College needs to respond to the needs of students with disabilities. The Cut the Rent campaign calling for College to make several changes to accommodation and rent costs is a huge opportunity to help disabled students like myself and Sarah living on campus, and College needs to listen.
The inclusion of people with disabilities is important in every aspect of life and it should be given a more prominent role in the affordable housing movement because this is an issue that directly impacts us. When I first heard about the Cut the Rent campaign, I was excited to jump on the bandwagon and push for affordable rent for on-campus accommodation.
The Cut the Rent campaign was established earlier this term in the face of increasing rent prices for on-campus residents, and is calling upon on-campus residents to withhold their next rent payment which is due on January 1. The campaign aims to get the College to drastically reduce the rising rent prices to live on campus. This would be a dramatic change for all residents on campus, and for students with disabilities, it could offer at least some relief in the face of high rents and limited choice.
I recently sat down with Oscar Mateos, a member of the campaign, to discuss the aims of the campaign and the inclusion of students with disabilities living on campus, and making the campaign more inclusive. I spoke to the Cut the Rent campaigners about the possibility of seeking a subsidy for on-campus housing for those who get accommodations through College’s Disability Service, similar to the subsidy that the residents of the Sceim receive. I don’t know how likely this will turn out to be, but College must consider what it can do to help its students with disabilities living on campus.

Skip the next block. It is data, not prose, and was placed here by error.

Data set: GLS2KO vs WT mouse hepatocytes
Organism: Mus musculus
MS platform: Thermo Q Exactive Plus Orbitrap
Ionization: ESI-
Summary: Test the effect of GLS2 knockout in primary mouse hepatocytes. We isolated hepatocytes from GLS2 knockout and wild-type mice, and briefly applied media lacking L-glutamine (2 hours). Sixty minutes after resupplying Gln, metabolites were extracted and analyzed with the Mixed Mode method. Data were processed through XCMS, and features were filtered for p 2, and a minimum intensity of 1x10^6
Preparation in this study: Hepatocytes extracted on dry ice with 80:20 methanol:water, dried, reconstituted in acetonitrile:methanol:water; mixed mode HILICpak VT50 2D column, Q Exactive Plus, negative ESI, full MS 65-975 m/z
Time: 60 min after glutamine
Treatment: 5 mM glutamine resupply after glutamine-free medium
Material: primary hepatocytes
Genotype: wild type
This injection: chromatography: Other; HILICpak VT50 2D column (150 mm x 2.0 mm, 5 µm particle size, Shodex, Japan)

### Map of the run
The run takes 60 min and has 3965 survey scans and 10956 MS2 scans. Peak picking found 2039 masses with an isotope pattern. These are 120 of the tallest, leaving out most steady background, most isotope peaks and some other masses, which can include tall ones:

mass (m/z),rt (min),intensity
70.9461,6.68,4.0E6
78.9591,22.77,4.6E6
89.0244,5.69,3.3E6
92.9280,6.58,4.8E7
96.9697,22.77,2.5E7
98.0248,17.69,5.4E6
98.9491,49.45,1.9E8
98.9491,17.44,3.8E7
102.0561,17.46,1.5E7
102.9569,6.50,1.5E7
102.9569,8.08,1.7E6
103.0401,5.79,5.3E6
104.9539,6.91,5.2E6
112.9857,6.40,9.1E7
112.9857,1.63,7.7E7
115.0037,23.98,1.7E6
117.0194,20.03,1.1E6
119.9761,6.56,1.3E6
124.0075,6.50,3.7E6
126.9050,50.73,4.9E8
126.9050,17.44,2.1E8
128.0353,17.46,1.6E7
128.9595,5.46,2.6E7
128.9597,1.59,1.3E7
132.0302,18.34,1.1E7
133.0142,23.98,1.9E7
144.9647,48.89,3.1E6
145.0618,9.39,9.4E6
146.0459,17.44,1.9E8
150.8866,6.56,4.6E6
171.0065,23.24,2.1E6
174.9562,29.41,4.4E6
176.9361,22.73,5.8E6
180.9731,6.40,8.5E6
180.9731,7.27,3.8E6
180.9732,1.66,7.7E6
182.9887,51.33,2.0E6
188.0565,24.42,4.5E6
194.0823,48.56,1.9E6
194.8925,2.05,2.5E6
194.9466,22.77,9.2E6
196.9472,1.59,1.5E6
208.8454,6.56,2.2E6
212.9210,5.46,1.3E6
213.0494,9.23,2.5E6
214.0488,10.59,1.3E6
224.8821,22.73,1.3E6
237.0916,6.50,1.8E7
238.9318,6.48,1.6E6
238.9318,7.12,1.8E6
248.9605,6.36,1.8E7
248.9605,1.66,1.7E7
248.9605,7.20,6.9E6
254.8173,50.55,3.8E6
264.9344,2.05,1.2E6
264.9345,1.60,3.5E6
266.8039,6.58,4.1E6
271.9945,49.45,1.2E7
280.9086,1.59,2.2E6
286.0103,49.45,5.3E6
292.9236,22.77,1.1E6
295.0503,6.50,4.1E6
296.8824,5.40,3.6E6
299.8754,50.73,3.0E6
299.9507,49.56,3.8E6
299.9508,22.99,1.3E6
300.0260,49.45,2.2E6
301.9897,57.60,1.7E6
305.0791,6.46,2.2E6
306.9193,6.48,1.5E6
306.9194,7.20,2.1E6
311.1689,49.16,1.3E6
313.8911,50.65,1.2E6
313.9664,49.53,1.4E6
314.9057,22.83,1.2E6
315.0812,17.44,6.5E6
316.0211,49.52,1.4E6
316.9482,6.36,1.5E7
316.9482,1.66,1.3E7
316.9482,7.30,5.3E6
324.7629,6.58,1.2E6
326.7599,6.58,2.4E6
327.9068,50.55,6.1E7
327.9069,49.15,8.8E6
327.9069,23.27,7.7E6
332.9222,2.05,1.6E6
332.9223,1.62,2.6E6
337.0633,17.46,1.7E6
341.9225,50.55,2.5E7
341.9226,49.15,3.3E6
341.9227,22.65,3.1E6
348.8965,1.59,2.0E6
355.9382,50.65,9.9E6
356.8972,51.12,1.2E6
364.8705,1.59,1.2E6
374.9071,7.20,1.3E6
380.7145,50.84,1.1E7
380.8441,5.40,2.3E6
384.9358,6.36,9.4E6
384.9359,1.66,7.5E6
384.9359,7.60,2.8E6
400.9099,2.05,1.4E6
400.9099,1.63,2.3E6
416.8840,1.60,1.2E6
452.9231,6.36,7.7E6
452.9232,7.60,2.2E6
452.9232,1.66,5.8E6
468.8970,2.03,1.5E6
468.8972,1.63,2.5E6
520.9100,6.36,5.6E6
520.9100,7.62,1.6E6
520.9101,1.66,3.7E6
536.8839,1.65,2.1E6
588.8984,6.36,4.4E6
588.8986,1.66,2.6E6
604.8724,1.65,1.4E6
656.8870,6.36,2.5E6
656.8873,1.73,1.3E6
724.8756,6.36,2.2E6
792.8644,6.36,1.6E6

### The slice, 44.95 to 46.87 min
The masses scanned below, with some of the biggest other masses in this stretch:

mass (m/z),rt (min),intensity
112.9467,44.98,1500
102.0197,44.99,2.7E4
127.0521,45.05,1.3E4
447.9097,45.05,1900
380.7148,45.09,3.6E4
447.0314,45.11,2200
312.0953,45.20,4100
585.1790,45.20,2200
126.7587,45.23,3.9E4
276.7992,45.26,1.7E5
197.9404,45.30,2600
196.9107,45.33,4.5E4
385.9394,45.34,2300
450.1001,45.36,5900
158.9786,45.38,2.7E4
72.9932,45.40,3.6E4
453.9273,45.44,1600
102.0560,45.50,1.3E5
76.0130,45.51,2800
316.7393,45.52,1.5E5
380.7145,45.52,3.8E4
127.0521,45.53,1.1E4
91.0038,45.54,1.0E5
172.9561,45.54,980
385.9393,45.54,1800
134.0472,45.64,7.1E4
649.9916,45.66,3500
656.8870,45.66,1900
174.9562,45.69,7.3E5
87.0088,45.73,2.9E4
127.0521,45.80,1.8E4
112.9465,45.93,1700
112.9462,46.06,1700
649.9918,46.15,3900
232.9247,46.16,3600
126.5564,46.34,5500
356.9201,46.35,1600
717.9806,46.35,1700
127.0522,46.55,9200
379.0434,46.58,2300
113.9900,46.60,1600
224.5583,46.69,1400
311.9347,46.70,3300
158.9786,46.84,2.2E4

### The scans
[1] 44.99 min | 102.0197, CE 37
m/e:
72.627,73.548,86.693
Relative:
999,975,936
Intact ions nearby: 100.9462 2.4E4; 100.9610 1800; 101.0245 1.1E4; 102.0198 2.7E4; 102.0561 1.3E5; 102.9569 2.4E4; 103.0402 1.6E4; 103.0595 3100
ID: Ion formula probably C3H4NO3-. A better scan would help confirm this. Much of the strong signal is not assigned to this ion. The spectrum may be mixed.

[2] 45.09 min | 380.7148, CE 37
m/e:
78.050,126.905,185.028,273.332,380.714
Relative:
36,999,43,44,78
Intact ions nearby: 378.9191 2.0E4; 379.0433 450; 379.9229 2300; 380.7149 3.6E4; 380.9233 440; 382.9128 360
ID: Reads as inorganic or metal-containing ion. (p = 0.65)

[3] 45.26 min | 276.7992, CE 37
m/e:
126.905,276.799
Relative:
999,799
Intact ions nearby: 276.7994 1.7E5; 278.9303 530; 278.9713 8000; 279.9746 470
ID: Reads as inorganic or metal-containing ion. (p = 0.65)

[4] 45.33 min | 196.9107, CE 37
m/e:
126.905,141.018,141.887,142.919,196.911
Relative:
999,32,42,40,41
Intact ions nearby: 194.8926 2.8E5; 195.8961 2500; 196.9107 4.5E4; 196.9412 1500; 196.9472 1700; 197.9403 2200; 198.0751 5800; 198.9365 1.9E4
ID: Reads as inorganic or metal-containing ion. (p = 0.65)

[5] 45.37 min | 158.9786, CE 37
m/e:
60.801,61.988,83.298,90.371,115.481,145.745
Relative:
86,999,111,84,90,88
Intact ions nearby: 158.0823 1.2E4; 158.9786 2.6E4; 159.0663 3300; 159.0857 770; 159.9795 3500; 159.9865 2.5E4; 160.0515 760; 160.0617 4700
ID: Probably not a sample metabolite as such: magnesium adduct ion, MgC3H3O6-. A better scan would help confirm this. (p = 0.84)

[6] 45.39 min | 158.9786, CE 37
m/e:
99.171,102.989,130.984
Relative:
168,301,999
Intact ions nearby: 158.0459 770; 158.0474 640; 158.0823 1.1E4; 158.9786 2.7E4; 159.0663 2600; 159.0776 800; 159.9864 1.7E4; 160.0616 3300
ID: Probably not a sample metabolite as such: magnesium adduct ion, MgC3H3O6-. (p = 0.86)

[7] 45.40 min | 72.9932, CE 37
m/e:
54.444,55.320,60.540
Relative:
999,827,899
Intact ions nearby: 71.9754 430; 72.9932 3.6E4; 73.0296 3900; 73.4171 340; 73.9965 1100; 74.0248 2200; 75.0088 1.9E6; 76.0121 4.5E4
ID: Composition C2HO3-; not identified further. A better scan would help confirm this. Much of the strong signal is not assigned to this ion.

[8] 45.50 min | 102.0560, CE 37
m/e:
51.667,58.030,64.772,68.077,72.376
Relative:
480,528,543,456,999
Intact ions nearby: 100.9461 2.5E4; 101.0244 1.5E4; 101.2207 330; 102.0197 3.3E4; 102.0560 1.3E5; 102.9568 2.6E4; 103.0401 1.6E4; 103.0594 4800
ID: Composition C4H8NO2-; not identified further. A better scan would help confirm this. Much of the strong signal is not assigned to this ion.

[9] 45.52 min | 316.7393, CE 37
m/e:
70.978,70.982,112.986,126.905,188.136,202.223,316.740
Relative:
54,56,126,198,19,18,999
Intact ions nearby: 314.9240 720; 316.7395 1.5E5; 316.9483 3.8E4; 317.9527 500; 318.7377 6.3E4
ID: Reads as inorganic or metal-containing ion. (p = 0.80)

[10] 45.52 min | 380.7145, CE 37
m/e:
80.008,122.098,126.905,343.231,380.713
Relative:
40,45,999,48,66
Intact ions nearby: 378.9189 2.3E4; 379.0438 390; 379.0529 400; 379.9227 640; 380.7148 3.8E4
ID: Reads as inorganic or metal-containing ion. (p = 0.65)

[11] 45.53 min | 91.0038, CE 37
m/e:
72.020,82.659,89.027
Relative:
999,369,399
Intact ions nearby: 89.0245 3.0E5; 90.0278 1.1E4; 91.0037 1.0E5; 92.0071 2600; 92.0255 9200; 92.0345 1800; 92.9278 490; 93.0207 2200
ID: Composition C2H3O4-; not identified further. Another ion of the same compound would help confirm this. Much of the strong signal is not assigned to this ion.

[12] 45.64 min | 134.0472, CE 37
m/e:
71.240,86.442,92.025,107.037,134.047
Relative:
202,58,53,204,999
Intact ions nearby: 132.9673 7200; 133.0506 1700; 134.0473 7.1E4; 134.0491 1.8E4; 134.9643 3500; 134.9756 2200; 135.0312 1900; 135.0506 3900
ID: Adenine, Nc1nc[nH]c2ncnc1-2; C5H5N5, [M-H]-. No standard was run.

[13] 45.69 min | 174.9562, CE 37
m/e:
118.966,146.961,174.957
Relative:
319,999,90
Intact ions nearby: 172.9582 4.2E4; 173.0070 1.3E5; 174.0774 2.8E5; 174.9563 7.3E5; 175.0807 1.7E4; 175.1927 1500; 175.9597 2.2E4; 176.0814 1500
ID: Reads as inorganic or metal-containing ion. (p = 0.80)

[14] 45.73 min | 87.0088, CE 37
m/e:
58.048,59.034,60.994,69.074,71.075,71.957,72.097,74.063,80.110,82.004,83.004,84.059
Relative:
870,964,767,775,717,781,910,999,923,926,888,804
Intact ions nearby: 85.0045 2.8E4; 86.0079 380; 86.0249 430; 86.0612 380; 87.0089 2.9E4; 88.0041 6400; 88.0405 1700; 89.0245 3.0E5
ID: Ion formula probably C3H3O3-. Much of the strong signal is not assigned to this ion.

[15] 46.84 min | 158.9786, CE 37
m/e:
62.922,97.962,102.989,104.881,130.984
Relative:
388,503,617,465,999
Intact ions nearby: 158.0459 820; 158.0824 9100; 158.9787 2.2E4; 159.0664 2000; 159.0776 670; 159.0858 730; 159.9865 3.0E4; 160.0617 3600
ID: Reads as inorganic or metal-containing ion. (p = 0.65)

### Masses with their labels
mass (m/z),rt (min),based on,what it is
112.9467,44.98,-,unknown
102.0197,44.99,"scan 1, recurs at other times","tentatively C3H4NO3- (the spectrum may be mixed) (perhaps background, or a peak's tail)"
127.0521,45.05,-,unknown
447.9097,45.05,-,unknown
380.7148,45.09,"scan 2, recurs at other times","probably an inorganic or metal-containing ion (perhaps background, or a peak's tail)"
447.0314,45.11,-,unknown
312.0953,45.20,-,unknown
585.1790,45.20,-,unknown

“I can remember the buzz about Take Back Trinity in 2018 and I can also remember thinking that there truly is power in numbers.”
I can remember the buzz about Take Back Trinity in 2018 and I can also remember thinking that there truly is power in numbers. The campaign’s success gives me a lot of hope that Cut the Rent – and any future student-led campaigns – can succeed.
Cut the Rent is a campaign that every student should be behind. It goes without saying that the rent crisis is something that impacts the lives of the vast majority of students, and so I strongly urge anyone interested to join the campaign and fight for affordable rent.
More important, however, is that College listens to the demands of the movement. College can be quick to dismiss student activism as a thorn in its side. But on housing, it must be wise to the fact that students with disabilities have urgent needs which it must address. It is deeply unjust that students with disabilities face high rent rates which we are compelled to pay, given that we have so few options for accommodation, and a change by College is long overdue.
I am calling on the College to do more for its students amidst the rent crisis and to afford us subsidised rent, or, as Cut the Rent is proposing, a bursary which students with disabilities can avail of to help afford the extortionate price to live on campus.